Posted by Literary Titan
Tube Survivors follows a group of people who found New Earth but run into problems building their idyllic society. What was the inspiration for the setup to this novel?
It was fun to ponder how ten-thousand Tube Dwellers would transition from life within a womb-like, totalitarian, agrarian, basically Communist system, then quickly (by necessity) through a spaceship’s command and control system, and then to life as pioneer’s on a new and dangerous planet. Their leaders know Earth’s history, and they believe capitalism ultimately led to many problems. They build on the non-monetary, resource-sharing system they experienced in Tube World. They have to completely model their growing and vastly different economy with a very complex Resource Allocation Plan. In many respects, the leaders function as the Intelligentsia in the Soviet Union, or the Second Foundation in Isaac Azimov’s Foundation series. The Second Foundation works in secret to refine predictions of the future of galactic humanity based on mass-psychology, and targets areas for surgical intervention to improve the outcome. The leaders of New Earth share their economic modelling and elaborate, continuously-updated, computer-based plan with the general population, and hope their involvement will motivate them to help make it all work. In other words, the leaders of New Earth believe most people are good and intelligent, and want to live in an orderly, nurturing society where no one tries to selfishly get ahead. They are naïve, but well-intentioned. In contrast the leaders of the Soviet Union believed peasants and workers were incapable of understanding the running of a country, suppressed and controlled what was made public, and ruled with an iron fist.
The survivors tackle many moral issues when creating their society. What were some ideas you wanted to explore in this book?
The Tube Survivors believe capital punishment to be abhorrent, but struggle to agree on a humane alternative. They try banishment, similar to what the British tried with Australia, and the French tried with French Guiana. Their first test case is a psychopath named Harvey, and it does not go well. Harvey exploits an indigenous, humanoid tribe with the intent of inflicting revenge on the human society that rejected him. The Tube Survivors also want to remain ‘green’ and eco-friendly. They want to avoid the use of coal, oil and gas, but also know this greatly constrains their economy and quality of life. Like us, they struggle with issues that may not have a simple answer. In other words, I am suggesting that moral issues will never leave us.
What were some questions you kept asking yourself when writing this novel?
How would human beings actually establish a civilization on another planet? Is it as easy as many sci-fi novels and movies suggest using the fantasy of faster-than-light travel? What do pioneers need to take with them to survive and eventually thrive? What are their priorities? How do they best deal with indigenous humanoids? View them as competitors, and wipe them out? Or treat them as equals, and see if they will engage in mutually-beneficial trade?
What can readers expect in book six, Covert Alliance?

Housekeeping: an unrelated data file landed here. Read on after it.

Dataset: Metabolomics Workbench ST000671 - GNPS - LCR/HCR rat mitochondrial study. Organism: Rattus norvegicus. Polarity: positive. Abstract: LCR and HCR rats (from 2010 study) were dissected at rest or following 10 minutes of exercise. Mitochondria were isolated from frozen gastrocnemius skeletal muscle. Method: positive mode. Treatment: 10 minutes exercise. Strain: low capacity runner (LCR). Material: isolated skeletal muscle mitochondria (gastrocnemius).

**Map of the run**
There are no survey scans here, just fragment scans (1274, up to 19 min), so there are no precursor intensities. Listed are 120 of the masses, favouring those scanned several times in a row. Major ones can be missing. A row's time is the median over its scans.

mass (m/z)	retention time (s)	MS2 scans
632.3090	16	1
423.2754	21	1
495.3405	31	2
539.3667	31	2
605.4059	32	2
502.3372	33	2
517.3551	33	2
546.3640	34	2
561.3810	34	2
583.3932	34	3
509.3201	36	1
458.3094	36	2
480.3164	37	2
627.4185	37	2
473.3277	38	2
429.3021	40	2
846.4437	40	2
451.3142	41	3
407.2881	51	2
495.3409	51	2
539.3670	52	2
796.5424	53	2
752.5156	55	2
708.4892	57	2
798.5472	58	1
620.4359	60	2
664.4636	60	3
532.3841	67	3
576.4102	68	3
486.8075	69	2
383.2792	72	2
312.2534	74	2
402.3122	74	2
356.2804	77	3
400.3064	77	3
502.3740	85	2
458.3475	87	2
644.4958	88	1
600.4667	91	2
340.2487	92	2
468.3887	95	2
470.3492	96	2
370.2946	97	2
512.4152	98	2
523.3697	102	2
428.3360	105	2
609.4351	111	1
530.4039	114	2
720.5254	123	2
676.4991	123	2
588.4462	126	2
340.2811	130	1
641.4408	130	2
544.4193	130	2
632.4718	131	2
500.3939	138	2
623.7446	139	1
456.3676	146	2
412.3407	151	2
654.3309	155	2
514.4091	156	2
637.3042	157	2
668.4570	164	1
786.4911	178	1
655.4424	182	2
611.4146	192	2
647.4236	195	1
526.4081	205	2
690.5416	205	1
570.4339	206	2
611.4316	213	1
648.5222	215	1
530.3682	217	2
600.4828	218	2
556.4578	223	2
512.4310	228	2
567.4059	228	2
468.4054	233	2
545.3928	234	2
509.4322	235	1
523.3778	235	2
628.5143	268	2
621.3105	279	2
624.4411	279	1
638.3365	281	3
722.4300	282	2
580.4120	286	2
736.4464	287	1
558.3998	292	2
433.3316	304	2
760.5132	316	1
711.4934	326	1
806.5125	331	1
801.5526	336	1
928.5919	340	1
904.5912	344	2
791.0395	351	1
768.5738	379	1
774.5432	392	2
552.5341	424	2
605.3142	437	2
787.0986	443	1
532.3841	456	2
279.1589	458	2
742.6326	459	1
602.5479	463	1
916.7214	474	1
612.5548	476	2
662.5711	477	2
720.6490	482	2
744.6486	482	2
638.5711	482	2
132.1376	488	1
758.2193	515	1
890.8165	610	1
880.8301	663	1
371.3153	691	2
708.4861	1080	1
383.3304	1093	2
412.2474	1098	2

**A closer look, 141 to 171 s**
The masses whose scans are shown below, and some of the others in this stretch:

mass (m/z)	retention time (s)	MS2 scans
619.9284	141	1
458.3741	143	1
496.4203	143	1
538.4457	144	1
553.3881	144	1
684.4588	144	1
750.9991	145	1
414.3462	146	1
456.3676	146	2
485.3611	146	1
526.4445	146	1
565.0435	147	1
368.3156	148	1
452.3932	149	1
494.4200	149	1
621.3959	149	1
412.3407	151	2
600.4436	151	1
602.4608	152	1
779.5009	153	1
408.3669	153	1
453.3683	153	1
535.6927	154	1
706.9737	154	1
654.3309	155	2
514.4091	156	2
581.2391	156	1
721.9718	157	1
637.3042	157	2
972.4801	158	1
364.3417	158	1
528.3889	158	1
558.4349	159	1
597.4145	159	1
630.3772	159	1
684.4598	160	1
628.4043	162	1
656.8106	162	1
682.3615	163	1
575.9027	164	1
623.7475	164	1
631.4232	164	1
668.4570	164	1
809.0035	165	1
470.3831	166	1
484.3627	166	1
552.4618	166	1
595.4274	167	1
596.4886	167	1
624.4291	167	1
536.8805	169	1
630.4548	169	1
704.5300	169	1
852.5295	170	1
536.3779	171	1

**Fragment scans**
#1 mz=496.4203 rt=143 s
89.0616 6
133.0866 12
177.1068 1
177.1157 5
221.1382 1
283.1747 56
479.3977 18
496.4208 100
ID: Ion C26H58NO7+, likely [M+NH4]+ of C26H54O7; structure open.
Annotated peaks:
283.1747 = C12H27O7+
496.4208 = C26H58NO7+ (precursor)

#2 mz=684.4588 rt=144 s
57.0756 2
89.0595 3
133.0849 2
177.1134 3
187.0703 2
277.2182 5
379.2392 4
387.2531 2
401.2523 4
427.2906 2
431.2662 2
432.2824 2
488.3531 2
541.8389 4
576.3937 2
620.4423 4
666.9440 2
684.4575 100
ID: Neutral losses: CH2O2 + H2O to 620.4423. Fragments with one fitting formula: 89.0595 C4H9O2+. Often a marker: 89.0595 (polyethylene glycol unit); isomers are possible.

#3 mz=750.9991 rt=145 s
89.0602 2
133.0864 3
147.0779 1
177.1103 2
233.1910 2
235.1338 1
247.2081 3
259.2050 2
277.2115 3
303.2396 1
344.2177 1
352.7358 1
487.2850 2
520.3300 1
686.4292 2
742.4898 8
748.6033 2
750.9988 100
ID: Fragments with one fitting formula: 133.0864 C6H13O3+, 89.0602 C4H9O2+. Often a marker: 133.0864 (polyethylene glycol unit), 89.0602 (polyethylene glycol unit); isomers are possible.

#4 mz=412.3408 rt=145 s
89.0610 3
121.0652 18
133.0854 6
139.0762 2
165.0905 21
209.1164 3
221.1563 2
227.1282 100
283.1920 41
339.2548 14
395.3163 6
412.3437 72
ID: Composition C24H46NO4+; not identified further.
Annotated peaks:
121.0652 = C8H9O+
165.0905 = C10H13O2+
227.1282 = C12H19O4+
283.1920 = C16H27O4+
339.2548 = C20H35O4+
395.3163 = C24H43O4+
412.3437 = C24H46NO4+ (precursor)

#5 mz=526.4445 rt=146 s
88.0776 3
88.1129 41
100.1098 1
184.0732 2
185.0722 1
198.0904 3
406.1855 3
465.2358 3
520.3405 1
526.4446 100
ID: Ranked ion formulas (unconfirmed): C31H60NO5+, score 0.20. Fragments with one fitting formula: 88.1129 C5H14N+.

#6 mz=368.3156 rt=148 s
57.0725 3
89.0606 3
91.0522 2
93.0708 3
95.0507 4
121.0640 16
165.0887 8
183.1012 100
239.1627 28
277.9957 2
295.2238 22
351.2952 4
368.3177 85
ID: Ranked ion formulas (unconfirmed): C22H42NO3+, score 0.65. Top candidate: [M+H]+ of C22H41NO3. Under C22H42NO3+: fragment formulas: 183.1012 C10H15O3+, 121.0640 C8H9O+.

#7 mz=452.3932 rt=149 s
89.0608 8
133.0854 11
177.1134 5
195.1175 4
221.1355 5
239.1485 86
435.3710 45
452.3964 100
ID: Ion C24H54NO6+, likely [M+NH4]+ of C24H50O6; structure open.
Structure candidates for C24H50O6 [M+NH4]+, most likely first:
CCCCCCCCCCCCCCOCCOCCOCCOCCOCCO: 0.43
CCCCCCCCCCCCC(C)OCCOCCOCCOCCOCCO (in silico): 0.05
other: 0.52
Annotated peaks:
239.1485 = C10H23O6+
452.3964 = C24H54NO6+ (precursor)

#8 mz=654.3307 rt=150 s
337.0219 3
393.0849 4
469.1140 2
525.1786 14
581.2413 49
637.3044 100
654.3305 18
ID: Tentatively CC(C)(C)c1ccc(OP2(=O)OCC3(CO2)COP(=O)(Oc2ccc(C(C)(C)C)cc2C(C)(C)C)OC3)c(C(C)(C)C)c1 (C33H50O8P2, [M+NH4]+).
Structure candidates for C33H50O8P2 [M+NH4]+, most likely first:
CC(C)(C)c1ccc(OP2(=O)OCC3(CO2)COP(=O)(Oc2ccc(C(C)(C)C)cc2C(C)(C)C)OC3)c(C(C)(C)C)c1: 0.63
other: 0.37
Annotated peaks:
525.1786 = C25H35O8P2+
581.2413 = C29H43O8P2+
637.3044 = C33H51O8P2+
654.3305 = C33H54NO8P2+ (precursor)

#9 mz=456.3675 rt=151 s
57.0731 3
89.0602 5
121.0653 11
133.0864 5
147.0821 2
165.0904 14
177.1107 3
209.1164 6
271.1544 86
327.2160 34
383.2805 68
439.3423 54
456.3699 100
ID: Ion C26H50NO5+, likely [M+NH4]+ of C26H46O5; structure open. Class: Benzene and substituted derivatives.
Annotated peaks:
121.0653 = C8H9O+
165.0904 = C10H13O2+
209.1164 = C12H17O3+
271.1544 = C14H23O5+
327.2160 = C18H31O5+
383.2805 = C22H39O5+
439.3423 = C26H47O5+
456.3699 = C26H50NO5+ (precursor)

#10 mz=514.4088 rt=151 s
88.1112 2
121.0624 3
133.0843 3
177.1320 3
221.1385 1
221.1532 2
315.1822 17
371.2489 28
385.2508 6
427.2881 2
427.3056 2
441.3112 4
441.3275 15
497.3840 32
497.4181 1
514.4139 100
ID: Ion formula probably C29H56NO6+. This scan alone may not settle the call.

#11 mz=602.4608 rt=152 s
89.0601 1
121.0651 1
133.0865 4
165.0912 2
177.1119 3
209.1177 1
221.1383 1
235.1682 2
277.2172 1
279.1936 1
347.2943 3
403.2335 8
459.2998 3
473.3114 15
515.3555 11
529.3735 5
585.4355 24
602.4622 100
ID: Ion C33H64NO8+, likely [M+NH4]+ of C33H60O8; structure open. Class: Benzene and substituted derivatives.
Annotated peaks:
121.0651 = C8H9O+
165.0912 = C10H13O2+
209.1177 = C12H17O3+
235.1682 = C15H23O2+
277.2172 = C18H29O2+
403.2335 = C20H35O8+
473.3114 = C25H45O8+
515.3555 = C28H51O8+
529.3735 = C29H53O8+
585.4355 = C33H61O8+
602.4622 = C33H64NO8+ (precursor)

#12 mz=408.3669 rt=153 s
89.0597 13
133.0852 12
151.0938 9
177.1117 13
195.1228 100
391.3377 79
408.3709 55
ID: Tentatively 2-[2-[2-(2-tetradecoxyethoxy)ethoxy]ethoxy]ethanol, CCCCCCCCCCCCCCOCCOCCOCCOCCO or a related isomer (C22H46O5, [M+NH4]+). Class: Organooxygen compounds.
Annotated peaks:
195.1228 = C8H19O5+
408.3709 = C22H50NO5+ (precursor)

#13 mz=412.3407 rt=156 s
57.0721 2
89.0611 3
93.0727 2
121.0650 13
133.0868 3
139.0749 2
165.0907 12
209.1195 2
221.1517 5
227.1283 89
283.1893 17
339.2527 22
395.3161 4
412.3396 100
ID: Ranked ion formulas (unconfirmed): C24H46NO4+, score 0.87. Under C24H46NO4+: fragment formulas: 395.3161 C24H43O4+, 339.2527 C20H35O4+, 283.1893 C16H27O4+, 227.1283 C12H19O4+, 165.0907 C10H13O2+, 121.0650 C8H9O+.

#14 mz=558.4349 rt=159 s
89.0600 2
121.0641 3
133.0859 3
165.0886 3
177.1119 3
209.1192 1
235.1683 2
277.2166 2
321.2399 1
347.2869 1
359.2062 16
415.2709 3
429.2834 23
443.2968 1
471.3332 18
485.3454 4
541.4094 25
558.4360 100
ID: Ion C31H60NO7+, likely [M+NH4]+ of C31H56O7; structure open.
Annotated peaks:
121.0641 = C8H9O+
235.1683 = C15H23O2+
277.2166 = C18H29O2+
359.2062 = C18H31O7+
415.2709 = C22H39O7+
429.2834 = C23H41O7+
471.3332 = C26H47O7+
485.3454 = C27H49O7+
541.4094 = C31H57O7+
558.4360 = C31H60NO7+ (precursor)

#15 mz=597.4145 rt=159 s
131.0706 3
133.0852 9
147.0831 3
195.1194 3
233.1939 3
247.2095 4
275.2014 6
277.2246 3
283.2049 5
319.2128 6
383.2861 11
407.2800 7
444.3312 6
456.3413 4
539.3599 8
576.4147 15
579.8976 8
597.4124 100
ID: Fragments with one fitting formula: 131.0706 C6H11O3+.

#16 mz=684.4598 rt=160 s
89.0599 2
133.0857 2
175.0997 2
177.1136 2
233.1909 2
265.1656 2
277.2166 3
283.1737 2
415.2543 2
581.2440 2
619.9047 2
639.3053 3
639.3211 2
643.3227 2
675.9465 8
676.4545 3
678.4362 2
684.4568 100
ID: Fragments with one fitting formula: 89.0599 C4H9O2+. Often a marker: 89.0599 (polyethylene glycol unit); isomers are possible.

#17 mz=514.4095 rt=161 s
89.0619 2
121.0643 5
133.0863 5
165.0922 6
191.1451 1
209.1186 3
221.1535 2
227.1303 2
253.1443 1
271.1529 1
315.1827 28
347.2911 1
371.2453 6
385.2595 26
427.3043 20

New Earth evolves into a parliamentary, monetary-based democracy. The Resource Allocation Plan basically becomes an elaborate budget. Life is good until a benevolent alien race initiates a face-to-face meeting on New Earth’s moon. The aliens ask testing questions to evaluate whether human beings are worth saving. Thankfully, they decide to alert the leaders of New Earth to an imminent threat from a malevolent alien race, one that pursues them relentlessly. The good aliens share some of their advanced technology, and a plan to combat the evil bunch known as the Masters. A fierce battle in space ensues, and then a covert attack on a Master-controlled planet using robotic spaceships and biological warfare. In other words, more traditional sci-fi stuff!
Posted by Literary Titan
Tube Survivors by Blair Wyle is about a carefully selected group of people who are now residents of “New Earth”. They face the trials and tribulations of getting accustomed to the new planet, along with the social and societal turmoil that comes with this unprecedented situation. Not only are they making their best attempt at survival, they also face strange new challenges: a fragile ecosystem, a pandemic capable of wiping out a whole species, and a psychopathic criminal on the loose.
The exploratory and adventurous tone of the book allows it to grow beyond being a typical science fiction narrative. The discussions between Abubaker and Ishikawa were especially interesting: they debate on which way they want the society to progress, ultimately rejecting a capitalistic model for one that empowers human potential. Even though some of the dialogue seemed a little idealistic and unlikely, it was still refreshing to see a science fiction book that doesn’t take a cynical or dystopian view of the world. Everything from rehabilitation of prisoners to resource allocation plans are presented with striking clarity. It made me reevaluate our systems on Earth and why things work the way they do.
There were a lot of topics discussed that would be considered political or controversial in today’s world. All these topics are effortlessly intertwined with the happenings on New Earth. The scientists and councillors work in a systematic and efficient manner to reach the root of problems and solve them one at a time.
This was a dense but an enlightening read. It presented a bleak view of our future if things continue the way they are, but also provided a believable version of our world that could be achieved with beautifully simple steps. I would recommend it to anyone who wants to take a break from the generally disillusioned tone of dystopian literature without compromising on the magic of science fiction.
Pages: 368 | ASIN: B07ZJH8YWB